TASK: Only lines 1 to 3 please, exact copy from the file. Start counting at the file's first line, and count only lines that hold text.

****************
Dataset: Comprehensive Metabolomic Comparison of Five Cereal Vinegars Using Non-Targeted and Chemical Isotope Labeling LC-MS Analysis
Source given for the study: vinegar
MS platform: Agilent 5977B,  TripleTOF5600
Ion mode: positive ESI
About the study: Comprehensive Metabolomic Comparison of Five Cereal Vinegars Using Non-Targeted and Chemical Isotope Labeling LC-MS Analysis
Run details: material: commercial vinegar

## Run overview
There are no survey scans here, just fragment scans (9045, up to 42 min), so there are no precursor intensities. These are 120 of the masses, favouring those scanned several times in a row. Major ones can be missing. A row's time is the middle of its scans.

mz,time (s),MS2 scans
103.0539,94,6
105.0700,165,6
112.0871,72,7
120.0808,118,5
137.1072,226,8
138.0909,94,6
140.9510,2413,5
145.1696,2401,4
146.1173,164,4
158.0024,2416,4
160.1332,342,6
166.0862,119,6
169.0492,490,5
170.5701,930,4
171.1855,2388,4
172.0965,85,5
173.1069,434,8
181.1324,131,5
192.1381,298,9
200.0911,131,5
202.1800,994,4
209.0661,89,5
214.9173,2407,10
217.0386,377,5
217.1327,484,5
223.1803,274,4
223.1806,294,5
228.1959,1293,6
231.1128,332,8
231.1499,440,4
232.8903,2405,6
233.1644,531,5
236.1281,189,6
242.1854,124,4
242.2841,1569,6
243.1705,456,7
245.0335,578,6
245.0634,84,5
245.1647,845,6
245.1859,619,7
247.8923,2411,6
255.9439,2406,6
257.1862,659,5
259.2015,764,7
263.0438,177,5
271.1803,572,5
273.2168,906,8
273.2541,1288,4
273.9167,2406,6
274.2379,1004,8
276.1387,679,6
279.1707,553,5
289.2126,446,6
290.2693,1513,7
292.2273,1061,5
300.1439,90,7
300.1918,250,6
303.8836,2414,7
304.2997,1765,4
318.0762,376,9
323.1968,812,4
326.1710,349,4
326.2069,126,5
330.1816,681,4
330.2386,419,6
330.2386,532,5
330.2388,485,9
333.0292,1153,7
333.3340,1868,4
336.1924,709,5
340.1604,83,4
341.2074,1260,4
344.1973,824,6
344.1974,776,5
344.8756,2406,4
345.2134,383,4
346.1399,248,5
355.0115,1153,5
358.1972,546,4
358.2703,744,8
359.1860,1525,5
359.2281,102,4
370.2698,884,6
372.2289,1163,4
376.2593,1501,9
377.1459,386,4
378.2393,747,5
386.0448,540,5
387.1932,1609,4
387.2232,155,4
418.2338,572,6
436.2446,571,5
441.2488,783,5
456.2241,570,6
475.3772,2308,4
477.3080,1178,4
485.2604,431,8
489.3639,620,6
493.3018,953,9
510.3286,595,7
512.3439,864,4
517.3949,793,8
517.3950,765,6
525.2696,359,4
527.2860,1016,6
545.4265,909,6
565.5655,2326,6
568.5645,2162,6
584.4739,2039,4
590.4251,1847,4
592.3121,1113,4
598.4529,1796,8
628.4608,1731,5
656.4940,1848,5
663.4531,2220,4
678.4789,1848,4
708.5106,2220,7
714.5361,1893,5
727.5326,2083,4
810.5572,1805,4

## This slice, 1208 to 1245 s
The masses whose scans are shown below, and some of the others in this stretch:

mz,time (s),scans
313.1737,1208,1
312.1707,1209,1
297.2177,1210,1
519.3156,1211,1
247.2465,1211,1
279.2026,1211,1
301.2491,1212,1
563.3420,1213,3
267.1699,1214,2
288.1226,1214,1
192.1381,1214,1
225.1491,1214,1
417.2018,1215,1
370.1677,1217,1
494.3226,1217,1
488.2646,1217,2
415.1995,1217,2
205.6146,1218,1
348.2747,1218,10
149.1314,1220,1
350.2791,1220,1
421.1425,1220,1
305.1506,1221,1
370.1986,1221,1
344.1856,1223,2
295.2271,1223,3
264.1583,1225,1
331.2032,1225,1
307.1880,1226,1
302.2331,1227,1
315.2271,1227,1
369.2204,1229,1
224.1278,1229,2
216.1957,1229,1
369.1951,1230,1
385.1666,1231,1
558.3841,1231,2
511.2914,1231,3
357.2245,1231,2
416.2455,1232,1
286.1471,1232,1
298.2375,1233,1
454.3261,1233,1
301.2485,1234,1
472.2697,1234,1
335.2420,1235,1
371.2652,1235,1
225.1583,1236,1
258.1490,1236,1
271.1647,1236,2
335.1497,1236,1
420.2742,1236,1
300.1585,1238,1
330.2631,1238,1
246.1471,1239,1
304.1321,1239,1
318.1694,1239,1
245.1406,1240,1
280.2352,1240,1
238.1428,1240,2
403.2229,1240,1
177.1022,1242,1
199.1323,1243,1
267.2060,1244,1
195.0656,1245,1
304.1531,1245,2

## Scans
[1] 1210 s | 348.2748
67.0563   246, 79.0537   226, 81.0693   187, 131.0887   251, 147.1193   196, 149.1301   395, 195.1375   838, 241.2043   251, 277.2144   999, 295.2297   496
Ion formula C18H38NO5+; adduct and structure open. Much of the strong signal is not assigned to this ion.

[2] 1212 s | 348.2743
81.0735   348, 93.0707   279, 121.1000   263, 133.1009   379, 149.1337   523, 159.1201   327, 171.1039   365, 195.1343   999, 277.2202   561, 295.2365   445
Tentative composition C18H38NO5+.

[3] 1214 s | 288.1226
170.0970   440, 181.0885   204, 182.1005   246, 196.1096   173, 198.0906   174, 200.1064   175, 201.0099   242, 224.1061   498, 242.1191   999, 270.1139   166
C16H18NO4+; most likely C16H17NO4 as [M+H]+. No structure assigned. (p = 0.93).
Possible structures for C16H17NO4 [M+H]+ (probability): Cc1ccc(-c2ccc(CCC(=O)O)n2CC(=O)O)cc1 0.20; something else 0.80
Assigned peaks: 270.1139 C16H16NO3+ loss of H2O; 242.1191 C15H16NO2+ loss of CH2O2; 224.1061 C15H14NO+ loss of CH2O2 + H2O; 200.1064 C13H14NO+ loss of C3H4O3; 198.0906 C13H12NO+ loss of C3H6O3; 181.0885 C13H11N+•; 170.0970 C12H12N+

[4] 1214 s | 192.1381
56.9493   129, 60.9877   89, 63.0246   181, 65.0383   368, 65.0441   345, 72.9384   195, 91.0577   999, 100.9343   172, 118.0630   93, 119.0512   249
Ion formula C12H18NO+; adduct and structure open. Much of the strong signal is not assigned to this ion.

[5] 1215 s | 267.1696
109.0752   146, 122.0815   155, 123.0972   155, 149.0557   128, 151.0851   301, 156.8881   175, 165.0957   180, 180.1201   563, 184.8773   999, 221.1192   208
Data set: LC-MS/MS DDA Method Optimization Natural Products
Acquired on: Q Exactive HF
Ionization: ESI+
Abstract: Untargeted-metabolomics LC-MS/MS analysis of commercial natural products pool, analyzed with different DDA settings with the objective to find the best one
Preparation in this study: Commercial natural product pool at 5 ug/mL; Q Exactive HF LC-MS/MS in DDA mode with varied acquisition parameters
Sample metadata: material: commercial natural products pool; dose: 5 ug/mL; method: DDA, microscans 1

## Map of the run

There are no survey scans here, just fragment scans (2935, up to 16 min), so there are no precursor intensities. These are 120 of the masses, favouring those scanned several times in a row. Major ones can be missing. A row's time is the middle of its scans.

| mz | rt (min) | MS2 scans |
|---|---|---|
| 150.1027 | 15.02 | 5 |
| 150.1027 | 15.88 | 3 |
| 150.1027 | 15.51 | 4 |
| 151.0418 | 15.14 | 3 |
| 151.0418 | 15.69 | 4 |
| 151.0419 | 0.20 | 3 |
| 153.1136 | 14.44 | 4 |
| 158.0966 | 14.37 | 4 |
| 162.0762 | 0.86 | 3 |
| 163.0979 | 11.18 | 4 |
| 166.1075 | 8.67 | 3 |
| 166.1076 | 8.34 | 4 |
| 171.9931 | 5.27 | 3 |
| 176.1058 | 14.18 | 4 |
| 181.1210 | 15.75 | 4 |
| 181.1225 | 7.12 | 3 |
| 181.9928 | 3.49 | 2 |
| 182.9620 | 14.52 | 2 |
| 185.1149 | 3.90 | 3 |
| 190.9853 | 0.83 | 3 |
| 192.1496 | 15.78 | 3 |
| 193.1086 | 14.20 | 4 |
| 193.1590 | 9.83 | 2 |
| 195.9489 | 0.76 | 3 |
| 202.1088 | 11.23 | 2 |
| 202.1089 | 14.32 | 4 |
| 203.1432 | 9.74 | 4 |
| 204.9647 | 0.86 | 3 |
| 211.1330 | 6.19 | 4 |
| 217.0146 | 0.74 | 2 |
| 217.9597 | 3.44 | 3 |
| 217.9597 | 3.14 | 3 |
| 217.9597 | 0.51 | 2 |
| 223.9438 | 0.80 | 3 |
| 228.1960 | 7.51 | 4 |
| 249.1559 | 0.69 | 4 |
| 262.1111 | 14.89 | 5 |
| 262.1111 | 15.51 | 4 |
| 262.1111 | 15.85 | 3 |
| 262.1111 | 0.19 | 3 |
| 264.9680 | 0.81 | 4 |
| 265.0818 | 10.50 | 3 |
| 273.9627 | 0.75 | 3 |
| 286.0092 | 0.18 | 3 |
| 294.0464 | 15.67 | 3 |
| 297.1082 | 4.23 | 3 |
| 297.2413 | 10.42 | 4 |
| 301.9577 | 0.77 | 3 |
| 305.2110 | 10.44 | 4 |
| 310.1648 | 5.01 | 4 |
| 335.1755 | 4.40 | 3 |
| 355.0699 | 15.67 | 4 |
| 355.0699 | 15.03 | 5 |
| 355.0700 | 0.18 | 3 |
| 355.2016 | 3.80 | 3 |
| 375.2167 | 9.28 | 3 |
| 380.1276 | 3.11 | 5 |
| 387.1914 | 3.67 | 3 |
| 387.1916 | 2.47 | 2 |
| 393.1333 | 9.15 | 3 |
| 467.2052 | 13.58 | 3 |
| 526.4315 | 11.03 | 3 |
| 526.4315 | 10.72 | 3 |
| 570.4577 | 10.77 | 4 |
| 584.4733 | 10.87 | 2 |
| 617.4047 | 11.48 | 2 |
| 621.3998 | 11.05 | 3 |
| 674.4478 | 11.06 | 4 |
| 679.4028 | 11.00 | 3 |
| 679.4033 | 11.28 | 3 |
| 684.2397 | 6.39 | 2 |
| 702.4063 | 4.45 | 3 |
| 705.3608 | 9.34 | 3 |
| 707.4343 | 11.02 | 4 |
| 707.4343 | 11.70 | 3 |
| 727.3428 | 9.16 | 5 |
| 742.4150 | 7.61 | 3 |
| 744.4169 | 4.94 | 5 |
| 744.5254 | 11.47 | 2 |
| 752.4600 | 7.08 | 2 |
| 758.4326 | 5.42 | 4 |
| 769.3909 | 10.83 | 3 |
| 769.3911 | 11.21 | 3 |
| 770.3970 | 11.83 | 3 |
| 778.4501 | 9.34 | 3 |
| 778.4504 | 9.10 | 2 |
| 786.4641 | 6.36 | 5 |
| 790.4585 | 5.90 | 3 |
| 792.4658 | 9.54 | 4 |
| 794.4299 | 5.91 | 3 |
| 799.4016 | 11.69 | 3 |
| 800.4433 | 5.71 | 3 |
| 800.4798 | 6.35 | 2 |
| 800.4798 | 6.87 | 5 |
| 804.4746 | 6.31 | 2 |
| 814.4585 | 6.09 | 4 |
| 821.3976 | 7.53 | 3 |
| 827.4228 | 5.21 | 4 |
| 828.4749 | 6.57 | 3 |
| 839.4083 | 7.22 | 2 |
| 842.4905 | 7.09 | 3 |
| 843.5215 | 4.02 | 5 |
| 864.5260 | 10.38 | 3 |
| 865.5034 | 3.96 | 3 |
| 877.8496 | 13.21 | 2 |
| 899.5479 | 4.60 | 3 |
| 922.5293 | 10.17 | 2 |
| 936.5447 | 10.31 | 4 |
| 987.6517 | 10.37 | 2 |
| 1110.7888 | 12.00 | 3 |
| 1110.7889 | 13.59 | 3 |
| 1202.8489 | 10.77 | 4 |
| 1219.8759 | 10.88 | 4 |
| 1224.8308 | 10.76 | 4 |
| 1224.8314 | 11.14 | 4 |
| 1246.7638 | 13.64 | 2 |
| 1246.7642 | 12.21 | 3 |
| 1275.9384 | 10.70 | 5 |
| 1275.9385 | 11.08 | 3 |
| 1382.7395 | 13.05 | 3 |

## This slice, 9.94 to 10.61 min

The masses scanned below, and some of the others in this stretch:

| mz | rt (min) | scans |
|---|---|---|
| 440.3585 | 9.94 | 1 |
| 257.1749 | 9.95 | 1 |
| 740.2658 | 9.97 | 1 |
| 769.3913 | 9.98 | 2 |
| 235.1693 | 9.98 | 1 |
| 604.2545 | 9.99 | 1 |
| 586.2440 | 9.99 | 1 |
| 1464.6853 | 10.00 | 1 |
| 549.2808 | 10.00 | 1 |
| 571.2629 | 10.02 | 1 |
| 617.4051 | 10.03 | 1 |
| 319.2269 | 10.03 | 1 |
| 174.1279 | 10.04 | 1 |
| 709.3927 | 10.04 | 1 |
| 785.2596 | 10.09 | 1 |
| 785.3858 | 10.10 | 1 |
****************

Dataset: Comprehensive Metabolomic Comparison of Five Cereal Vinegars Using Non-Targeted and Chemical Isotope Labeling LC-MS Analysis
Source given for the study: vinegar
MS platform: Agilent 5977B,  TripleTOF5600